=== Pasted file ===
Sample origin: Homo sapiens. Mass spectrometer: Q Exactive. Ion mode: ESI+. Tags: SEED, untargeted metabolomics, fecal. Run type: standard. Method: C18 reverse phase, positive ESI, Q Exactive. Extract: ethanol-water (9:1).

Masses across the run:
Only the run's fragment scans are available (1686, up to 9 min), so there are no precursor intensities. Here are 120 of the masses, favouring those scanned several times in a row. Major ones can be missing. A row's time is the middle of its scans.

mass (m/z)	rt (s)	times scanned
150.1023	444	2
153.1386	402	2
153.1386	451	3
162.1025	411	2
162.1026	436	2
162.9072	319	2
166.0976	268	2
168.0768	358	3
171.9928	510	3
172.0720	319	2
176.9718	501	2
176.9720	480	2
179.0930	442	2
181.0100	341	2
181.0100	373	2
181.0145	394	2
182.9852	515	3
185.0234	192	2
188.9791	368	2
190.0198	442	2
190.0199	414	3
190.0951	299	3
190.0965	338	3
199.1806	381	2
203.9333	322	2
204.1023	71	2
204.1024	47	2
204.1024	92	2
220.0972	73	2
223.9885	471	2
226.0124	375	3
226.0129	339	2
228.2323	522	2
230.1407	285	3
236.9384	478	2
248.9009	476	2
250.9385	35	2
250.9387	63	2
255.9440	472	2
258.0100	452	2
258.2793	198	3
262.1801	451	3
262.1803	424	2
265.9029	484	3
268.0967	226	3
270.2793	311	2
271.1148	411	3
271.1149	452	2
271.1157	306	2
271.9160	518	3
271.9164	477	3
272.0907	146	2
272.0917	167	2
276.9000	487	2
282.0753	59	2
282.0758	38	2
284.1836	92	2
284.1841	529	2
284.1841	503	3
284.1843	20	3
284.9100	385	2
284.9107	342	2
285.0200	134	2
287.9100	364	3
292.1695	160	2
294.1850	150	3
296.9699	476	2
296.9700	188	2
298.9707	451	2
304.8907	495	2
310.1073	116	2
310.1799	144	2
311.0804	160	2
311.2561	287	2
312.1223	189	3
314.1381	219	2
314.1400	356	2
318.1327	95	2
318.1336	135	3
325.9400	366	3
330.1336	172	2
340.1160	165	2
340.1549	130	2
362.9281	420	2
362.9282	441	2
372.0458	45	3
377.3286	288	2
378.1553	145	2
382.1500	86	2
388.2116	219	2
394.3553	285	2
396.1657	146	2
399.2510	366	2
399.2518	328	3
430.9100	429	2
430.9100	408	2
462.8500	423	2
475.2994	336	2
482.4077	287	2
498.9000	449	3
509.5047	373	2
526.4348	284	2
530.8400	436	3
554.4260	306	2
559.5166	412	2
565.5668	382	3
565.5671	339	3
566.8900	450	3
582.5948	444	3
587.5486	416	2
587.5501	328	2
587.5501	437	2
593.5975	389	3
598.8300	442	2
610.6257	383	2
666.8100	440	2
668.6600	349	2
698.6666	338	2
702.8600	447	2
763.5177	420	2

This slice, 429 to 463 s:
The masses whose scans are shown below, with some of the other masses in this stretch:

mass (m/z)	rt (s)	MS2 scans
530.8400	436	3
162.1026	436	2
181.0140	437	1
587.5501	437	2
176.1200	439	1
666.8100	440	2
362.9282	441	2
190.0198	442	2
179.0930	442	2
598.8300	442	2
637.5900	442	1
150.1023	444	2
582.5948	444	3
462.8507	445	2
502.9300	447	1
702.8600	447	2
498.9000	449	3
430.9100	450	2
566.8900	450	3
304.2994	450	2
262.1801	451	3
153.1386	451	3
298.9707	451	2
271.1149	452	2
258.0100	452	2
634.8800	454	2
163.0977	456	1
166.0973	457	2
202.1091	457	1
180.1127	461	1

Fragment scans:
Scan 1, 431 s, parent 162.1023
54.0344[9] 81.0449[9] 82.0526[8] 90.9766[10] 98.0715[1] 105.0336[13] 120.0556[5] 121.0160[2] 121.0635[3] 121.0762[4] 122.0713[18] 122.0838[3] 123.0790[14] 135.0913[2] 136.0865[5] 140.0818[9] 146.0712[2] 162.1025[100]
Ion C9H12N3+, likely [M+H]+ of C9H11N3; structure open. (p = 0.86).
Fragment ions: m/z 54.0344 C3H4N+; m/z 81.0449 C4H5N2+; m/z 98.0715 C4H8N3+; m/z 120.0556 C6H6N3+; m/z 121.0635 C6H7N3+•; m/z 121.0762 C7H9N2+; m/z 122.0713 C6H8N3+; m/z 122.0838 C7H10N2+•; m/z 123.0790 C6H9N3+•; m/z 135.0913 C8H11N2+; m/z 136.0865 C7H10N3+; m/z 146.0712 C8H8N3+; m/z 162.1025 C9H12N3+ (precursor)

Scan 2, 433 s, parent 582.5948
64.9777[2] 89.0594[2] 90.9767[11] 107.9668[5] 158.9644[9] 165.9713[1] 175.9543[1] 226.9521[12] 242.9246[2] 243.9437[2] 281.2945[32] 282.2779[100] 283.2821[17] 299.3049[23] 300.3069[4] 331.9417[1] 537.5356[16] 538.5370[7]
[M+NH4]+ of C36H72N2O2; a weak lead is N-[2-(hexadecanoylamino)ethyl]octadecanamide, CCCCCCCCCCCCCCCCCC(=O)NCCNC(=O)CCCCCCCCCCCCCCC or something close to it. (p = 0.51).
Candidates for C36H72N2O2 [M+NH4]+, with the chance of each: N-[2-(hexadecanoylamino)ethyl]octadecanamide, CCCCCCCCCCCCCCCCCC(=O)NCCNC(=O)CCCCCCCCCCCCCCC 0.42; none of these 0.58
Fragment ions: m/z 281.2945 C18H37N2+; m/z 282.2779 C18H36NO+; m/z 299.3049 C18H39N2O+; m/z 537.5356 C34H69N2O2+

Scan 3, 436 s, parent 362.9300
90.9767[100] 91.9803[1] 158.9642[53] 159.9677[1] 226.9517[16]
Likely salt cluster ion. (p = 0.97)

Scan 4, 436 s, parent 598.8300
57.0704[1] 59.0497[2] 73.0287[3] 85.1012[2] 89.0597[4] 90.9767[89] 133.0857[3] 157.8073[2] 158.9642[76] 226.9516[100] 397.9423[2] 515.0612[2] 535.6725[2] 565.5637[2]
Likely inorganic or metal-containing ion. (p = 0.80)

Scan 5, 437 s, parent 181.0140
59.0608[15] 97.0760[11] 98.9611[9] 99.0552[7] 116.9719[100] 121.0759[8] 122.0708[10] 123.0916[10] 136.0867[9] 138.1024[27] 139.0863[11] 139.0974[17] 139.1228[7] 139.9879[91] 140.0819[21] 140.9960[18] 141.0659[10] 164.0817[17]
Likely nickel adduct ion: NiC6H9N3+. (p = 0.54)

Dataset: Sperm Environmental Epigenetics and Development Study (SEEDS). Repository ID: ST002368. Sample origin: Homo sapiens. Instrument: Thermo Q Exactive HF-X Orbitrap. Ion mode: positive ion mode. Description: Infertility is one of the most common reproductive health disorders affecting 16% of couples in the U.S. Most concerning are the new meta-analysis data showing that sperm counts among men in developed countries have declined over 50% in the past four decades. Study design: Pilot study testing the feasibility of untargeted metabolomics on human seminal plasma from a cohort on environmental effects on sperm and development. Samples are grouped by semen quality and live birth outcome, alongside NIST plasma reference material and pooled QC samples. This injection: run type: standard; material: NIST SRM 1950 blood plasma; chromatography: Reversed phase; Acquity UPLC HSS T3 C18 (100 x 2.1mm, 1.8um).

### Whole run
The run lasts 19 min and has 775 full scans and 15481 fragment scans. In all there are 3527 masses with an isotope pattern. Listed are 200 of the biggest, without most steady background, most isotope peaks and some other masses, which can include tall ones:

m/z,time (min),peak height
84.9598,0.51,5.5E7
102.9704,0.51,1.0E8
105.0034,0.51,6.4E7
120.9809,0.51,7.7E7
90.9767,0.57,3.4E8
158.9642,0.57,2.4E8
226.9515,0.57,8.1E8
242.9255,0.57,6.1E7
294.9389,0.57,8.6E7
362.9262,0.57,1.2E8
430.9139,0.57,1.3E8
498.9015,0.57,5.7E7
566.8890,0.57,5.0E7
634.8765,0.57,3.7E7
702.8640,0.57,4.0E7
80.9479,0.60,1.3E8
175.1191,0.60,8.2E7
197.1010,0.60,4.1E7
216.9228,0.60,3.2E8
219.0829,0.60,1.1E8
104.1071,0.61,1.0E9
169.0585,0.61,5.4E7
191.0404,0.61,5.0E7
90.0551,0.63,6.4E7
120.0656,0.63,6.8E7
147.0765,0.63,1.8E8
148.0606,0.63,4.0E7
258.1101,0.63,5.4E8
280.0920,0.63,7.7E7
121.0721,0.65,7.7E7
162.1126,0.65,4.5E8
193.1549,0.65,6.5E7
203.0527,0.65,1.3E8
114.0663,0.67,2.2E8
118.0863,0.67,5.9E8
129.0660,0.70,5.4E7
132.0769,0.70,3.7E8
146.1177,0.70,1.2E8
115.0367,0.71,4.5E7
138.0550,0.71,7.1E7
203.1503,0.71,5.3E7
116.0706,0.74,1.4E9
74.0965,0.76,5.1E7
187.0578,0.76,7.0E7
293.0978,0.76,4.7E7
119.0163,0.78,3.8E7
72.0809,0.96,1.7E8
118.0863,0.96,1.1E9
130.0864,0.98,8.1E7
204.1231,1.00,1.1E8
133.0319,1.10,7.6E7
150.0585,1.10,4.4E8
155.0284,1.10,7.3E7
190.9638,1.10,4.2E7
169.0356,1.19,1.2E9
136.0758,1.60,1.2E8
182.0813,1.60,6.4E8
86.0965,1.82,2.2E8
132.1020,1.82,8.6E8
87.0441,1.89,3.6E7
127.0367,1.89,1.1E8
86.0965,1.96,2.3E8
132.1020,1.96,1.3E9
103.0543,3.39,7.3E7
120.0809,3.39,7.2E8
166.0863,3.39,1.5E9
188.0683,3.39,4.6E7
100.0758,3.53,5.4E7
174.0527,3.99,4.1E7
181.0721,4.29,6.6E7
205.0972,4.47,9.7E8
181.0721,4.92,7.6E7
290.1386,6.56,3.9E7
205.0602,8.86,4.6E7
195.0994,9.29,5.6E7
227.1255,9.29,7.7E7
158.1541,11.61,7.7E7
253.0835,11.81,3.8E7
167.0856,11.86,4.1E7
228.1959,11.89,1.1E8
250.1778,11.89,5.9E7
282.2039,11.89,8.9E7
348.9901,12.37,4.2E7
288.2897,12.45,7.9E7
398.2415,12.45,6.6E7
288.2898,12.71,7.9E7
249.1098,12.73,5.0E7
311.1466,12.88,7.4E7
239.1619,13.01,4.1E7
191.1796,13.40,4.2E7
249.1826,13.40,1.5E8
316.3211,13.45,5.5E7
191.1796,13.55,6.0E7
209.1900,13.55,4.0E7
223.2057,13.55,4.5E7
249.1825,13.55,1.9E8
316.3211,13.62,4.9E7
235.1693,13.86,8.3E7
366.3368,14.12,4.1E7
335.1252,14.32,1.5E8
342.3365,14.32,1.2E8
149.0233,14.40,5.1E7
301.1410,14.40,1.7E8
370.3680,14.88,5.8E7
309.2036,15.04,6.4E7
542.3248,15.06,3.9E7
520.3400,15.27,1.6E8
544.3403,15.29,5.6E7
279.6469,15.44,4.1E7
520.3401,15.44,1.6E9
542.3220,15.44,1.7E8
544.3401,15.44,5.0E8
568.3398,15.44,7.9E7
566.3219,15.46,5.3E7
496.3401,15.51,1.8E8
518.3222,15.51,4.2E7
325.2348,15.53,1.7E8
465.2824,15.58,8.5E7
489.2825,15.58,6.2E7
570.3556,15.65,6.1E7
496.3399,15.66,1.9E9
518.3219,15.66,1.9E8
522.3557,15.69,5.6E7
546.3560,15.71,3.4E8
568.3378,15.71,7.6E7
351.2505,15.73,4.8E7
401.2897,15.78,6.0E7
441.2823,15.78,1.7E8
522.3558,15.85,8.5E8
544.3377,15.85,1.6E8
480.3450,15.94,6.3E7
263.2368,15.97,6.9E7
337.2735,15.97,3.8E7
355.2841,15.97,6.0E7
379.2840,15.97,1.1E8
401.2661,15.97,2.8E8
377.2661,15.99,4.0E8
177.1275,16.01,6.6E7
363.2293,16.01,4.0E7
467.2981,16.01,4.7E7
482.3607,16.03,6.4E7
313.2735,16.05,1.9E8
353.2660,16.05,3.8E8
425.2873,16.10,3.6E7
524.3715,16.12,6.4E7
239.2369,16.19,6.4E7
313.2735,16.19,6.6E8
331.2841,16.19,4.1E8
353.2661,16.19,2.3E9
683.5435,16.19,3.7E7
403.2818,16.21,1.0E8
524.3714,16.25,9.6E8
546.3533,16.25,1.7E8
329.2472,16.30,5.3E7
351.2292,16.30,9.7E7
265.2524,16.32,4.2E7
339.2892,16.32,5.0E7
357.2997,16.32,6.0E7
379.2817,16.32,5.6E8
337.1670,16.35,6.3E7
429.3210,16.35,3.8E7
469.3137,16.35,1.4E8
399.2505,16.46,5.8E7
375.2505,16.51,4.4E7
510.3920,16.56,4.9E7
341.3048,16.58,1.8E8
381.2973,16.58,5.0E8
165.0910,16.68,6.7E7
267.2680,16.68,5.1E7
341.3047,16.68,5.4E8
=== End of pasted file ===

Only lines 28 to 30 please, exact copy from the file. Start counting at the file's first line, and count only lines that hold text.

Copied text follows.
199.1806	381	2
203.9333	322	2
204.1023	71	2